The Wolf of Wall Street is the story of depravity in the modern world of finance. It shows the ugliest side of wealth in our society. We all aspire to great careers, power, expensive suits, lavish mansions, exotic cars, yachts, lots of sex, parties, and adventure. Jordan Belfort (Leonardo DiCapri0) wanted all that, too, and he built it for himself.
He started out as an intern on Wall Street in 1978 and climbed through the ranks quickly. He made himself a name as a super salesman for penny stocks and started his own company Stratton Oakmont. Hiring misfits and hustlers as his lieutenants, led by his second in command, Donnie Azoff (Jonah Hill), he grew his company quickly. He coached his employees to suck every penny they could get out of their prey over the phone. He was an excellent motivator, and his company grew to a thousand brokers in just a few years.
With the American dream came corporate greed, with success and hard-partying came drug addiction, with building ever more wealth came corruption and fraud. Soon the FBI and the SEC came knocking.
The Wolf of Wall Street is a three-hour-long extravaganza of excess, foul language, full frontal nudity, and corporate depravity of the worst kind. Watching it confirms all we fear about Wall Street’s greed and abuse. How can a con man like Belfort make 50 million dollars a year, when a million honest working middle-class teachers barely break 60 thousand. I asked myself who contributed more to society, Belfort and his minions of cheats wearing ties on Wall Street, or the middle-class people I live and work with every day? Watching The Wolf of Wall Street did not make me admire the American Dream as it is illustrated. It made me despise it.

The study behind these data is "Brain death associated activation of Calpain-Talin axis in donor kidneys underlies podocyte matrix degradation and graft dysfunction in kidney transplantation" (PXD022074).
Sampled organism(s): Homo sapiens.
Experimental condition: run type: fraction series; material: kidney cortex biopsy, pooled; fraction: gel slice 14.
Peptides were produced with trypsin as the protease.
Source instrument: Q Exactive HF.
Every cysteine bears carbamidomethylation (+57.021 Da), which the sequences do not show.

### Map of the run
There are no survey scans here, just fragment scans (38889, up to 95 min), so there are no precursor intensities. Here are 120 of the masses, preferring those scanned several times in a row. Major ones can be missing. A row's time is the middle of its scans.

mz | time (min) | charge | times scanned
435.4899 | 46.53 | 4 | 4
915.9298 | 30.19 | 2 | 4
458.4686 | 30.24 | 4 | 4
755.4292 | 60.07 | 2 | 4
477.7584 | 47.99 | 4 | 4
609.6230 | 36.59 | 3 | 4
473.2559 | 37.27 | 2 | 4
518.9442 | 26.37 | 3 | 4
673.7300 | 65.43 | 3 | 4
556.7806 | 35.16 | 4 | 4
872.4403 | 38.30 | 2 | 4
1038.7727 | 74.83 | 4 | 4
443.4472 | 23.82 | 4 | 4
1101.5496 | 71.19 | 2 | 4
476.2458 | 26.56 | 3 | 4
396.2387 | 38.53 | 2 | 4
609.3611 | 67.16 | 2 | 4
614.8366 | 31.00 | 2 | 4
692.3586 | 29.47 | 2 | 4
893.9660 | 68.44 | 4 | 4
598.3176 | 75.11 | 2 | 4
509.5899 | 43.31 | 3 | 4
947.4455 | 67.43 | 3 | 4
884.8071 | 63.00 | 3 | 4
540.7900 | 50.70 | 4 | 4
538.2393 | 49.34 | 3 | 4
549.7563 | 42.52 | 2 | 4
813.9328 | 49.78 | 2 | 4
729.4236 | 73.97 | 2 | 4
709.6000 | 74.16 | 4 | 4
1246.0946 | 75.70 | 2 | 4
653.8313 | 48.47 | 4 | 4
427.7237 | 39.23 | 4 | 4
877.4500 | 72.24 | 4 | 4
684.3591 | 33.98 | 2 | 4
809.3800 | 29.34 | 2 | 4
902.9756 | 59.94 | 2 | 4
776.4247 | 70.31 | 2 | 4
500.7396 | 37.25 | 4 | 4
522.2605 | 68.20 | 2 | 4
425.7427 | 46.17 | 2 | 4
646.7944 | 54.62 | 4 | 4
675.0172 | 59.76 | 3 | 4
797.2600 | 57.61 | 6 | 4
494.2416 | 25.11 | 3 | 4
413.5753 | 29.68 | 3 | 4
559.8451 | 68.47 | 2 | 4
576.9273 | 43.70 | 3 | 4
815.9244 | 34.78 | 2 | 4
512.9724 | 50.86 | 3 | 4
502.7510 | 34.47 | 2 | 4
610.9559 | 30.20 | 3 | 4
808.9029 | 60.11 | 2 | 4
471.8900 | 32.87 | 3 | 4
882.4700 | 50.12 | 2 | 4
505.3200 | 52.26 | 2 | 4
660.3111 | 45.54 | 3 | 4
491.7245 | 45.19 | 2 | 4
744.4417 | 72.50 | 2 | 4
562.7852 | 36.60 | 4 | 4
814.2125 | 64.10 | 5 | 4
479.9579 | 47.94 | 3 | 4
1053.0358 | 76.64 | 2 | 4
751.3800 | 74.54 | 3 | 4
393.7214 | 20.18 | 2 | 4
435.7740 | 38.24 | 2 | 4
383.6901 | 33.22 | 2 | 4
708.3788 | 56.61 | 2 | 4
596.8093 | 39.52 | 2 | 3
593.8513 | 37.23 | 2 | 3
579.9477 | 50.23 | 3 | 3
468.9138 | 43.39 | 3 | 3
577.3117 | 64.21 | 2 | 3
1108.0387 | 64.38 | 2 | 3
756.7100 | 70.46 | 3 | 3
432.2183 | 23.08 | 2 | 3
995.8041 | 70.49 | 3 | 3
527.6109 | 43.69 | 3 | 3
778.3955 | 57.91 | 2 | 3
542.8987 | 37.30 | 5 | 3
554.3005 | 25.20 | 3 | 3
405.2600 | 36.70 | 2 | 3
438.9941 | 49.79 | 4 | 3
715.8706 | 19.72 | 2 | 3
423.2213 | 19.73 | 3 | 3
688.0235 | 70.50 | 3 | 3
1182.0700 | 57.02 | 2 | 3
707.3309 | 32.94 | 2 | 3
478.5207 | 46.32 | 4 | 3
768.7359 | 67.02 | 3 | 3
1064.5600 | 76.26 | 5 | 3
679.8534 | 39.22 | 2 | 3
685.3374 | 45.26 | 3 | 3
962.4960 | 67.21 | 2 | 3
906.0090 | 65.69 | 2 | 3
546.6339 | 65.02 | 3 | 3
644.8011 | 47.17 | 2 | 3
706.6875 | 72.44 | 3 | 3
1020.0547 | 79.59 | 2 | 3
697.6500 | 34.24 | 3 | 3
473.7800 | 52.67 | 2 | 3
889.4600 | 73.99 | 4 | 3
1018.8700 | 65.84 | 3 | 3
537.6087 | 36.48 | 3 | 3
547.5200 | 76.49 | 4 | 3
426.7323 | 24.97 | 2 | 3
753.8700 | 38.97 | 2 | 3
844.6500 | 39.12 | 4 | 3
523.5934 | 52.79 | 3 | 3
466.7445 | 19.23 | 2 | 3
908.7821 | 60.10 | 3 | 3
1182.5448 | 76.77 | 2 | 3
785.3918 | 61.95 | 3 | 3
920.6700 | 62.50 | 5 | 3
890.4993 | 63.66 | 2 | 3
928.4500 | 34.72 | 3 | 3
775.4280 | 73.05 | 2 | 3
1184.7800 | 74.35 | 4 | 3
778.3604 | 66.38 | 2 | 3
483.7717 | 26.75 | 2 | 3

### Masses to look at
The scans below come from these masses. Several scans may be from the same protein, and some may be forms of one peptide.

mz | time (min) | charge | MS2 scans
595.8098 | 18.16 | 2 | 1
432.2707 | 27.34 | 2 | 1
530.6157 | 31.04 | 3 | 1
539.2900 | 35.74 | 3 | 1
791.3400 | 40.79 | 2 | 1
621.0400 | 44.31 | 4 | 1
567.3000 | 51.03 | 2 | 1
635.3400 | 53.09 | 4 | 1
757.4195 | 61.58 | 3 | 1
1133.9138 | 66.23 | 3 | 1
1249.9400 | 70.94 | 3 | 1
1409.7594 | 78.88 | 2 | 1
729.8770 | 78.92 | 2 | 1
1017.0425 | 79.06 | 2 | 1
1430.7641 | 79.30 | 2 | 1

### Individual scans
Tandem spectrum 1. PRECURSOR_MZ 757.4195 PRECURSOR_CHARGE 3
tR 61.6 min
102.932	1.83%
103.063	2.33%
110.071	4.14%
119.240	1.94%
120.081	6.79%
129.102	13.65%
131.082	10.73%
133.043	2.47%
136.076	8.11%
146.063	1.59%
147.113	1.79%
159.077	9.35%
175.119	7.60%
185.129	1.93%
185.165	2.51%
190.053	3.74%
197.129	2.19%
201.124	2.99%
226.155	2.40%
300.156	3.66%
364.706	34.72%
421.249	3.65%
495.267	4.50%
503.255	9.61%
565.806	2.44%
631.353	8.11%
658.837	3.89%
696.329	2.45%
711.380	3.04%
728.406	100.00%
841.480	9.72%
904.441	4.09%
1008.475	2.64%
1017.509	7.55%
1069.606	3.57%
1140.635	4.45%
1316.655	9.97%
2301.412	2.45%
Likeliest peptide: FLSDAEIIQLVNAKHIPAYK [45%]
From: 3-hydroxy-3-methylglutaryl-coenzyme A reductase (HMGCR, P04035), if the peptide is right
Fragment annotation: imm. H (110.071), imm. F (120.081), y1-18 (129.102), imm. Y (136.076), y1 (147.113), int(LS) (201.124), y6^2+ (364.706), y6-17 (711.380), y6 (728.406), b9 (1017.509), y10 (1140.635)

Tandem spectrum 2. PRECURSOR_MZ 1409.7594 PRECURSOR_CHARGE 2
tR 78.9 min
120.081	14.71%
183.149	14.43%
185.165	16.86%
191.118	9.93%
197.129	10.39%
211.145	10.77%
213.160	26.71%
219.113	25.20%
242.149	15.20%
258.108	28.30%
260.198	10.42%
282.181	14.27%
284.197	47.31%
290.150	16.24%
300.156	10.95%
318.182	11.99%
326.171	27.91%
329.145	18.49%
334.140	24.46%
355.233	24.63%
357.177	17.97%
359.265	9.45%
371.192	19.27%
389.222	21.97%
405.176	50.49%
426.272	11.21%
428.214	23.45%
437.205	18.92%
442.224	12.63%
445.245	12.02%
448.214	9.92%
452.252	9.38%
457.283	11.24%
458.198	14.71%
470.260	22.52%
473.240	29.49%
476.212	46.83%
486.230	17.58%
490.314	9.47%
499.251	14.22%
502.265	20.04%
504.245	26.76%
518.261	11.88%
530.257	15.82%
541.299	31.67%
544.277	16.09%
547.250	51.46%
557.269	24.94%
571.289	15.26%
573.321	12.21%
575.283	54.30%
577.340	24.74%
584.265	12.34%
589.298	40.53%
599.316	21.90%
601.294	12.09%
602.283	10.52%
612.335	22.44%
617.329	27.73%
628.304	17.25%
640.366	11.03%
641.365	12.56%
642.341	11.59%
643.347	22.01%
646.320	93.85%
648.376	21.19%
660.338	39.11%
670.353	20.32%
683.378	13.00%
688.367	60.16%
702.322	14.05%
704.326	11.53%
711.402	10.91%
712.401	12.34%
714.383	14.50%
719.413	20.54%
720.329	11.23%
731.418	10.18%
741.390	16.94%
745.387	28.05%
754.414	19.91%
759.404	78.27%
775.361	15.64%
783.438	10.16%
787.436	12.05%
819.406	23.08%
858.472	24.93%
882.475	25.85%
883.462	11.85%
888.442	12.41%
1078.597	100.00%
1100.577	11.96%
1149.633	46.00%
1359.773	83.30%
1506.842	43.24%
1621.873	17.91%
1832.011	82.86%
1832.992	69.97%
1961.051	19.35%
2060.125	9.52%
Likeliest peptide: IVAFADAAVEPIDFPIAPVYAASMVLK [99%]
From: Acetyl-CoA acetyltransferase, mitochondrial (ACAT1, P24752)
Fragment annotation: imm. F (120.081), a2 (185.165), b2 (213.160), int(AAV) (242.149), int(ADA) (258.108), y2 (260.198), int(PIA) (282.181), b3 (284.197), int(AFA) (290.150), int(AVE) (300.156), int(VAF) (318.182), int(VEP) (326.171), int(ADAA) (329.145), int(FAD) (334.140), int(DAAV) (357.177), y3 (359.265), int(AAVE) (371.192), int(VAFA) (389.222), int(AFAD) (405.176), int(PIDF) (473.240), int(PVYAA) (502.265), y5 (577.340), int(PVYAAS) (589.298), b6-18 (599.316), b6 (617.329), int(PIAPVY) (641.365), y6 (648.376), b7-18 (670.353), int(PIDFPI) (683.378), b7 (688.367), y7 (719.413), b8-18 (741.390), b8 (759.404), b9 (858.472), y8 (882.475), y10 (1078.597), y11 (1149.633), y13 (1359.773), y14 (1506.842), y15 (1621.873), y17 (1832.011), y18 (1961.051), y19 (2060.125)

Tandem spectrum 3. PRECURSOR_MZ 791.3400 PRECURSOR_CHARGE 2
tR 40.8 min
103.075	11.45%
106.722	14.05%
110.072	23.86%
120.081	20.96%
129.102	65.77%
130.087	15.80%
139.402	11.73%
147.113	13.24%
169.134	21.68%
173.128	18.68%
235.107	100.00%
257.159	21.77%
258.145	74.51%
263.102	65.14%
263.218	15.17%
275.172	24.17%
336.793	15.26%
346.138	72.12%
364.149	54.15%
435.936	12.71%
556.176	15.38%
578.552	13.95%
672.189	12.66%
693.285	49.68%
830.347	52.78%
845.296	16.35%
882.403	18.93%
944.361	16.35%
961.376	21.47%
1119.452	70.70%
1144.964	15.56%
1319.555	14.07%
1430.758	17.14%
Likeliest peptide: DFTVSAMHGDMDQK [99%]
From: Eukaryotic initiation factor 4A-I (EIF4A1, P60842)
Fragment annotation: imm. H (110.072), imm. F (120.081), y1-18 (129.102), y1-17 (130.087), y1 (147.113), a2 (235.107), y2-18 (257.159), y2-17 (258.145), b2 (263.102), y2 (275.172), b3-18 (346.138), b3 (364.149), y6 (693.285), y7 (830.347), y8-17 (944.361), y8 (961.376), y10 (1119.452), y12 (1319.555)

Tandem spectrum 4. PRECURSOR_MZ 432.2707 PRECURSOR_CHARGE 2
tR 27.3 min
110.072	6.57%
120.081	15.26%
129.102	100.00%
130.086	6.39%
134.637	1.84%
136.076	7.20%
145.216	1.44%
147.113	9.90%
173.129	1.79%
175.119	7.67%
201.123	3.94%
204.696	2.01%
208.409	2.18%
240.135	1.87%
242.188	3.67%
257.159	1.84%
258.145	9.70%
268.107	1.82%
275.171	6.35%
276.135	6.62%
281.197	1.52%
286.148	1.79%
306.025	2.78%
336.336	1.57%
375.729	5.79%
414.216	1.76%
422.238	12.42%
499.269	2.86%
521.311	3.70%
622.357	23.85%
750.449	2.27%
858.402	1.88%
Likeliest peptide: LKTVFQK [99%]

I am sure Martin Scorsese, who directed this movie, had this outcome in mind. I kept telling myself that it can’t really be that bad in the real world, that I was watching a movie after all – fiction – right?
As I watched this movie I didn’t realize that it was based on the book The Wolf of Wall Street by none other than Jordan Belfort, a real guy who wrote about his real life as The Wolf of Wall Street. The real Belfort was indicted in 1998 for securities fraud and money laundering. After cooperating with the FBI, he served 22 months in federal prison for a pump and dump scheme, which resulted in investor losses of approximately $200 million. Belfort was ordered to pay back $110.4 million that he swindled from stock buyers. He paid back much less than a million so far. Investors are holding the bag. Their $200 million is gone, to yachts, cocaine, hookers, real estate, cars and a lavish lifestyle.
When minor marijuana offenders spend years and years in prison, big mega-criminals like Belfort get 22 months. Then they get out and write books and give motivational speeches.
Our system, after all, does suck – badly. Watch and see for yourself!
Rating: ** 1/2.